MUCH of our economic debate implies we must choose between going green or going for growth. There is now hard evidence that the real choice is between green growth or no growth at all.
For the first time in the postwar period, energy and other commodity prices are unusually high for this point of the global recovery. Normally the cost of basic materials falls in real terms for at least two years after a recovery begins. In the past, this boosted real incomes, supported spending and fuelled recovery.
Today there is a different phenomenon in the developed world: the ''squeezed middle''. Far from boosting incomes and spending, high energy and material prices have undermined an already fragile recovery buffeted by financial crisis and the legacy of debt. The new pattern has consequences for our future.
The century-long decline in commodity prices seems to have come to an end. The cause is Asia. China is growing at five times the rate of Britain during its industrialisation, and the numbers of people involved are unprecedented.
We can hope, of course, that new resources will gradually substitute for old as prices rise. The most promising candidate is shale gas, which has expanded dramatically in the US, leaving the gas price there at half the European level.
We will need shale gas to compensate for the costly production of declining oil.
The speed of the US exploitation of shale gas is unlikely to be repeated in more densely populated regions such as Europe. Outside the US, mineral rights are usually owned by governments, which means there is less incentive to drill and more incentive to argue ''not in my backyard''. Many shale-rich areas are short of the water essential to the fracking process.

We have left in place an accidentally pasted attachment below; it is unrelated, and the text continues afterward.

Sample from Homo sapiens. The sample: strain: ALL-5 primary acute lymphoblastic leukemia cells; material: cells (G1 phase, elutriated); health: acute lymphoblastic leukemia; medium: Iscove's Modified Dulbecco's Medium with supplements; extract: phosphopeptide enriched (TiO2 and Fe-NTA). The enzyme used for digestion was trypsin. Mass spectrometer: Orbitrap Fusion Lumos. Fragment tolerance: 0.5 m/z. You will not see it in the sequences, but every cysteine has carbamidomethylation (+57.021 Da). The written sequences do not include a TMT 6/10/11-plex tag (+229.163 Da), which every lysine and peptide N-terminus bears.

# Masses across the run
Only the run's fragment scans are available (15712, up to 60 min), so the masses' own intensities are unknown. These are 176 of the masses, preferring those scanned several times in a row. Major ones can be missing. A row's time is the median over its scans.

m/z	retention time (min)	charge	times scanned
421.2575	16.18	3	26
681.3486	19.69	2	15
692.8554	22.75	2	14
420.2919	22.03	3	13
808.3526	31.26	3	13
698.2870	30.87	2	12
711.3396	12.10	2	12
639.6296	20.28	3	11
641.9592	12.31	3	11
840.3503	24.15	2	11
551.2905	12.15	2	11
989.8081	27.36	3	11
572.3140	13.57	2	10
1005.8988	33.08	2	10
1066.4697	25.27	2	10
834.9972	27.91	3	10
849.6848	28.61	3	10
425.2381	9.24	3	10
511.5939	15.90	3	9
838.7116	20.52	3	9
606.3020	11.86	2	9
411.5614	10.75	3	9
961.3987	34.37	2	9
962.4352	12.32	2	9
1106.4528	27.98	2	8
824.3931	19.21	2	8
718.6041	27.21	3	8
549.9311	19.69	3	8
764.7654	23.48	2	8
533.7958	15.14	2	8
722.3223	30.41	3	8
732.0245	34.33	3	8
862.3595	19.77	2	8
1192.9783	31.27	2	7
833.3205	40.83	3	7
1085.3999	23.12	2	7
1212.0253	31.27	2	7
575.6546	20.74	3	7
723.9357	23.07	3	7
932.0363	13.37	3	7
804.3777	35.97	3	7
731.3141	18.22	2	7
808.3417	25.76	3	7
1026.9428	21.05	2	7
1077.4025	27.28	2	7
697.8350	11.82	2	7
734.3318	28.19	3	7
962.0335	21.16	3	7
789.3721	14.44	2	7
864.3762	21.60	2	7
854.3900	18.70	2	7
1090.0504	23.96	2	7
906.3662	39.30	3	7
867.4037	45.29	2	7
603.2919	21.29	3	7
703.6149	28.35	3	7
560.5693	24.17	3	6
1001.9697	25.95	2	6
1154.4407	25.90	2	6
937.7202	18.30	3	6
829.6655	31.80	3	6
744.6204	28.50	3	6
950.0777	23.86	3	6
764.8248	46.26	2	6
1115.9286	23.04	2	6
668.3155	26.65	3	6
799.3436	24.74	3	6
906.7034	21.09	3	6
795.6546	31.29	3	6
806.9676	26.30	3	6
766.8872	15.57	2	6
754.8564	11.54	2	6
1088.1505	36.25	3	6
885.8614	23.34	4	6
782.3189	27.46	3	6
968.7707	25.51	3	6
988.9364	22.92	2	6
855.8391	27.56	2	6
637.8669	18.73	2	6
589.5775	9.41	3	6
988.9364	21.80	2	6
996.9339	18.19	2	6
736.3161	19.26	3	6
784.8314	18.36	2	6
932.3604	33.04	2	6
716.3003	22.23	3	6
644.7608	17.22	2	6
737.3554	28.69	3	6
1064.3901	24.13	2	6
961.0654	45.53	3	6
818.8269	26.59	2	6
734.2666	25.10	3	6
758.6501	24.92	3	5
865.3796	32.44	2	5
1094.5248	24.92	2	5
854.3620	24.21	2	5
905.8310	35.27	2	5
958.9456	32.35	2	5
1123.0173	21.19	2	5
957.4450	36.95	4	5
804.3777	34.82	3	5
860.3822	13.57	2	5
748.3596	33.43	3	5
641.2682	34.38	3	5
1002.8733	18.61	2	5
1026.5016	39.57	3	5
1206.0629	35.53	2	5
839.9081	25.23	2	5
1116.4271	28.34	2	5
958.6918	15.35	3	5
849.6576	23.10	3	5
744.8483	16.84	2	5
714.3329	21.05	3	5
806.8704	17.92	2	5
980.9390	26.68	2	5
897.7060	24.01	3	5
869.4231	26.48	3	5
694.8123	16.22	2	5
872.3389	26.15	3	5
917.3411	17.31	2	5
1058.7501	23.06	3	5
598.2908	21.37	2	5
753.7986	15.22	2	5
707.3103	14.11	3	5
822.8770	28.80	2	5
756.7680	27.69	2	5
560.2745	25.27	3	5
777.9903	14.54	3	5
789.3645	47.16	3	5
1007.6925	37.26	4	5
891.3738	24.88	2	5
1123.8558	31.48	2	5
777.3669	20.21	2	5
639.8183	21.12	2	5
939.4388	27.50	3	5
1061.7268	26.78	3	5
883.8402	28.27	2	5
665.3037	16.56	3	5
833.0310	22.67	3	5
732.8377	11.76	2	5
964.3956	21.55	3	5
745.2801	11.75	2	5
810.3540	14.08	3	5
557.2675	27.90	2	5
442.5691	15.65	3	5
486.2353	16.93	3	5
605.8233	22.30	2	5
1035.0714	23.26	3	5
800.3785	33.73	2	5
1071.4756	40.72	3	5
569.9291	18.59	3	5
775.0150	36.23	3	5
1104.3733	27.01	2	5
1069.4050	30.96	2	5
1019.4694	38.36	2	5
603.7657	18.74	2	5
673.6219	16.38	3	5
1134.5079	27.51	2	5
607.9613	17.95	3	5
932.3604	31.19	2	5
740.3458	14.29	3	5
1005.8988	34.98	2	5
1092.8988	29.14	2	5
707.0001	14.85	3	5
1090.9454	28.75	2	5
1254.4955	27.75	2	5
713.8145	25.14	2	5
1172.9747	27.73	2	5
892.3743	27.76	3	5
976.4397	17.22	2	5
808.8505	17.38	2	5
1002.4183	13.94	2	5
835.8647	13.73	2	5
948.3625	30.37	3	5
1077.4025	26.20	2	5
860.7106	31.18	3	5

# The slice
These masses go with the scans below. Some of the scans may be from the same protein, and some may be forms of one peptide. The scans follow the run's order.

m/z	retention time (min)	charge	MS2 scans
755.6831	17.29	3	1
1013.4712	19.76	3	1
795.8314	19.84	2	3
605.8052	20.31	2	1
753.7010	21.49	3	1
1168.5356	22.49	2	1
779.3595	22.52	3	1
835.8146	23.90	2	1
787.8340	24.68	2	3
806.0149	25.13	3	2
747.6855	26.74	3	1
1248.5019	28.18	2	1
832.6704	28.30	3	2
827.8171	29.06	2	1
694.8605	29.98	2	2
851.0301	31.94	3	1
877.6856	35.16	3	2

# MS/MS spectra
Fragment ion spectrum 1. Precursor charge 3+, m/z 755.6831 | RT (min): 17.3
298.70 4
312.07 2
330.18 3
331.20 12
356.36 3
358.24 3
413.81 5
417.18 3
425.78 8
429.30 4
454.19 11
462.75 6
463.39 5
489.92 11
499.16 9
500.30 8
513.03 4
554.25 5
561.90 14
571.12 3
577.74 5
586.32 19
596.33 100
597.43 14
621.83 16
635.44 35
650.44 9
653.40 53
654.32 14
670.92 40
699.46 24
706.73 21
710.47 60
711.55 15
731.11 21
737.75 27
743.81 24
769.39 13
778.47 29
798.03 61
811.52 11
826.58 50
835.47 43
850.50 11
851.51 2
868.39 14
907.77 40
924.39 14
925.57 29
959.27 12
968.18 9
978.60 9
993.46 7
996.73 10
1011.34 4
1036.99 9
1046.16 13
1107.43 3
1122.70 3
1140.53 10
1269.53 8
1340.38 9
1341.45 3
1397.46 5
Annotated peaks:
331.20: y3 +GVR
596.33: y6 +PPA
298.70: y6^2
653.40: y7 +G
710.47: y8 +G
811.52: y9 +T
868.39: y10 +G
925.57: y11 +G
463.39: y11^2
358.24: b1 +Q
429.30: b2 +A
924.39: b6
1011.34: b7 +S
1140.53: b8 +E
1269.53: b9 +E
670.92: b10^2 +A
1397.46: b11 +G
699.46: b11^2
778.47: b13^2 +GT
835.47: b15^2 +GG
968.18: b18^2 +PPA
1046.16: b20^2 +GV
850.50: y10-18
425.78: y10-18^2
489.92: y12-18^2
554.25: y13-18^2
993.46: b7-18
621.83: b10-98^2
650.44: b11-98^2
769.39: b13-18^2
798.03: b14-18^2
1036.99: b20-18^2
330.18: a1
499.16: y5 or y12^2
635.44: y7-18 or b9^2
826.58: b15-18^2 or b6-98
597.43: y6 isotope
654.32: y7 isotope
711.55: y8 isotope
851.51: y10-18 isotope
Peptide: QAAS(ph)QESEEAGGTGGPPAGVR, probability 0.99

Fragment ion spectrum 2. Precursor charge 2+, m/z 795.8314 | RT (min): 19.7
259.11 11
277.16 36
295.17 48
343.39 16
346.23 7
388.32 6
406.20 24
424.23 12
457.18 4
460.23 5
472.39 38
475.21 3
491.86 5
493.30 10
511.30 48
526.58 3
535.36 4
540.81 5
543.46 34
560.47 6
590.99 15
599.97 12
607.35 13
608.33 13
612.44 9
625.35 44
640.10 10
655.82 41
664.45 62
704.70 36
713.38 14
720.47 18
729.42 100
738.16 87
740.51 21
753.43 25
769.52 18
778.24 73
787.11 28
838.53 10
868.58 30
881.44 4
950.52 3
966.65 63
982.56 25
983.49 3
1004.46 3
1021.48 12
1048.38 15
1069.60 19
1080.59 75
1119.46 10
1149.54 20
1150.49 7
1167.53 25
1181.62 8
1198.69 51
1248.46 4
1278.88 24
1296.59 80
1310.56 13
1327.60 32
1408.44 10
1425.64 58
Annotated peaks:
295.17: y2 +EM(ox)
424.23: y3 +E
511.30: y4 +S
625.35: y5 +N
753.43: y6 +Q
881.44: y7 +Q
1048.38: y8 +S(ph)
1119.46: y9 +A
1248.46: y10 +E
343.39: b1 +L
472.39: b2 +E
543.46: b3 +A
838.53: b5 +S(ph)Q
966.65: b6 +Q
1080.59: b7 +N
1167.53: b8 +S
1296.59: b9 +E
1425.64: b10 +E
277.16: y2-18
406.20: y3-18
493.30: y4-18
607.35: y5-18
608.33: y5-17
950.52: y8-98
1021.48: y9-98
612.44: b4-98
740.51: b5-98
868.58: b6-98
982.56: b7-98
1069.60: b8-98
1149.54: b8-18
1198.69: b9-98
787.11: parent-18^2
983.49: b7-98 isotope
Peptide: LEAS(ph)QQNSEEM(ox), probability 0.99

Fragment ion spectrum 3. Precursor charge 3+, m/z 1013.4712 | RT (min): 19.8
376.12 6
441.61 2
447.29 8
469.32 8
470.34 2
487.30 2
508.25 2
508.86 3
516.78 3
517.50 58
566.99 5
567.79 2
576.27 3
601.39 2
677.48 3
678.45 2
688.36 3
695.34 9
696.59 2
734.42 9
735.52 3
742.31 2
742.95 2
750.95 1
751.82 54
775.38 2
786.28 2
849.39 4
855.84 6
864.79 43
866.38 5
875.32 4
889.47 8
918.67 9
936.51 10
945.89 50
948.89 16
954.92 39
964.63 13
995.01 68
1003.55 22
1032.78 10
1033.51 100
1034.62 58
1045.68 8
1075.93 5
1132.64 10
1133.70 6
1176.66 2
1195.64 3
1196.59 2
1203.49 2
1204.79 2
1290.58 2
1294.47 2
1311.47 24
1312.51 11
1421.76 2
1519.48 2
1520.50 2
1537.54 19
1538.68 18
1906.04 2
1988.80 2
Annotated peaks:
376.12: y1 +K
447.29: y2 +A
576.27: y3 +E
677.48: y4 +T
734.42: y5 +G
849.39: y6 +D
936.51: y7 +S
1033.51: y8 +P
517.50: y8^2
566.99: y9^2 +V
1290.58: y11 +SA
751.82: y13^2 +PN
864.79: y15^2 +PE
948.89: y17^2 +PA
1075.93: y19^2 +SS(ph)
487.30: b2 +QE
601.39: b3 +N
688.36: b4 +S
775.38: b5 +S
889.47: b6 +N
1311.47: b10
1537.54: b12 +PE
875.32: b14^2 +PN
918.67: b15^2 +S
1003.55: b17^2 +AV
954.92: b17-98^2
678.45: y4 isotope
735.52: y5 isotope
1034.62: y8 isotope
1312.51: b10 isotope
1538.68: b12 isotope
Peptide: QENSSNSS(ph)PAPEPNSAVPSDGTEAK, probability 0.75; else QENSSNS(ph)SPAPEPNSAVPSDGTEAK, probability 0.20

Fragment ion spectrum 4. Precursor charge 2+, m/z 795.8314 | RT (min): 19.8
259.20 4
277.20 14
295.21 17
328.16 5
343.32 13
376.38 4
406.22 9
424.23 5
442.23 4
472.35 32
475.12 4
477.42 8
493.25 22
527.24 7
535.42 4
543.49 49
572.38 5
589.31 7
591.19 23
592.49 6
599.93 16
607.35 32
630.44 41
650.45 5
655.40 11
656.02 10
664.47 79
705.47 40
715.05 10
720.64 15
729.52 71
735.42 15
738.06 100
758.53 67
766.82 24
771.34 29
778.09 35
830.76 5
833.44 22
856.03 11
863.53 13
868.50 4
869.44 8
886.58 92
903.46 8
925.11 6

So far, shale gas has not stopped the rise in global gas prices even though cargoes of conventional gas have been diverted from the US. This partly reflects increased demand from the newly industrialising countries, but it also reflects a switch from nuclear after the Fukushima disaster. We will need a lot of shale gas to compensate for three of the biggest industrial economies - Germany, Italy and Japan - going non-nuclear.
Given these trends, we can hope for cheaper energy in the long run, but it would be rash to bank on it. We should encourage resource-frugal growth where possible.
Energy saving is the win-win: it has potential for job creation and supports growth by cutting bills and boosting spendable income. But there must be a wider agenda for resource efficiency, too - recycling, repairing and reusing - as the Rio+20 summit in June will spell out.
Resource-hungry growth could rapidly stall due to commodity price rises, simply because so many of us want it. If we want sustainable growth, we do not have a choice. We must go green.
Chris Huhne is a former British secretary of state for energy and climate change.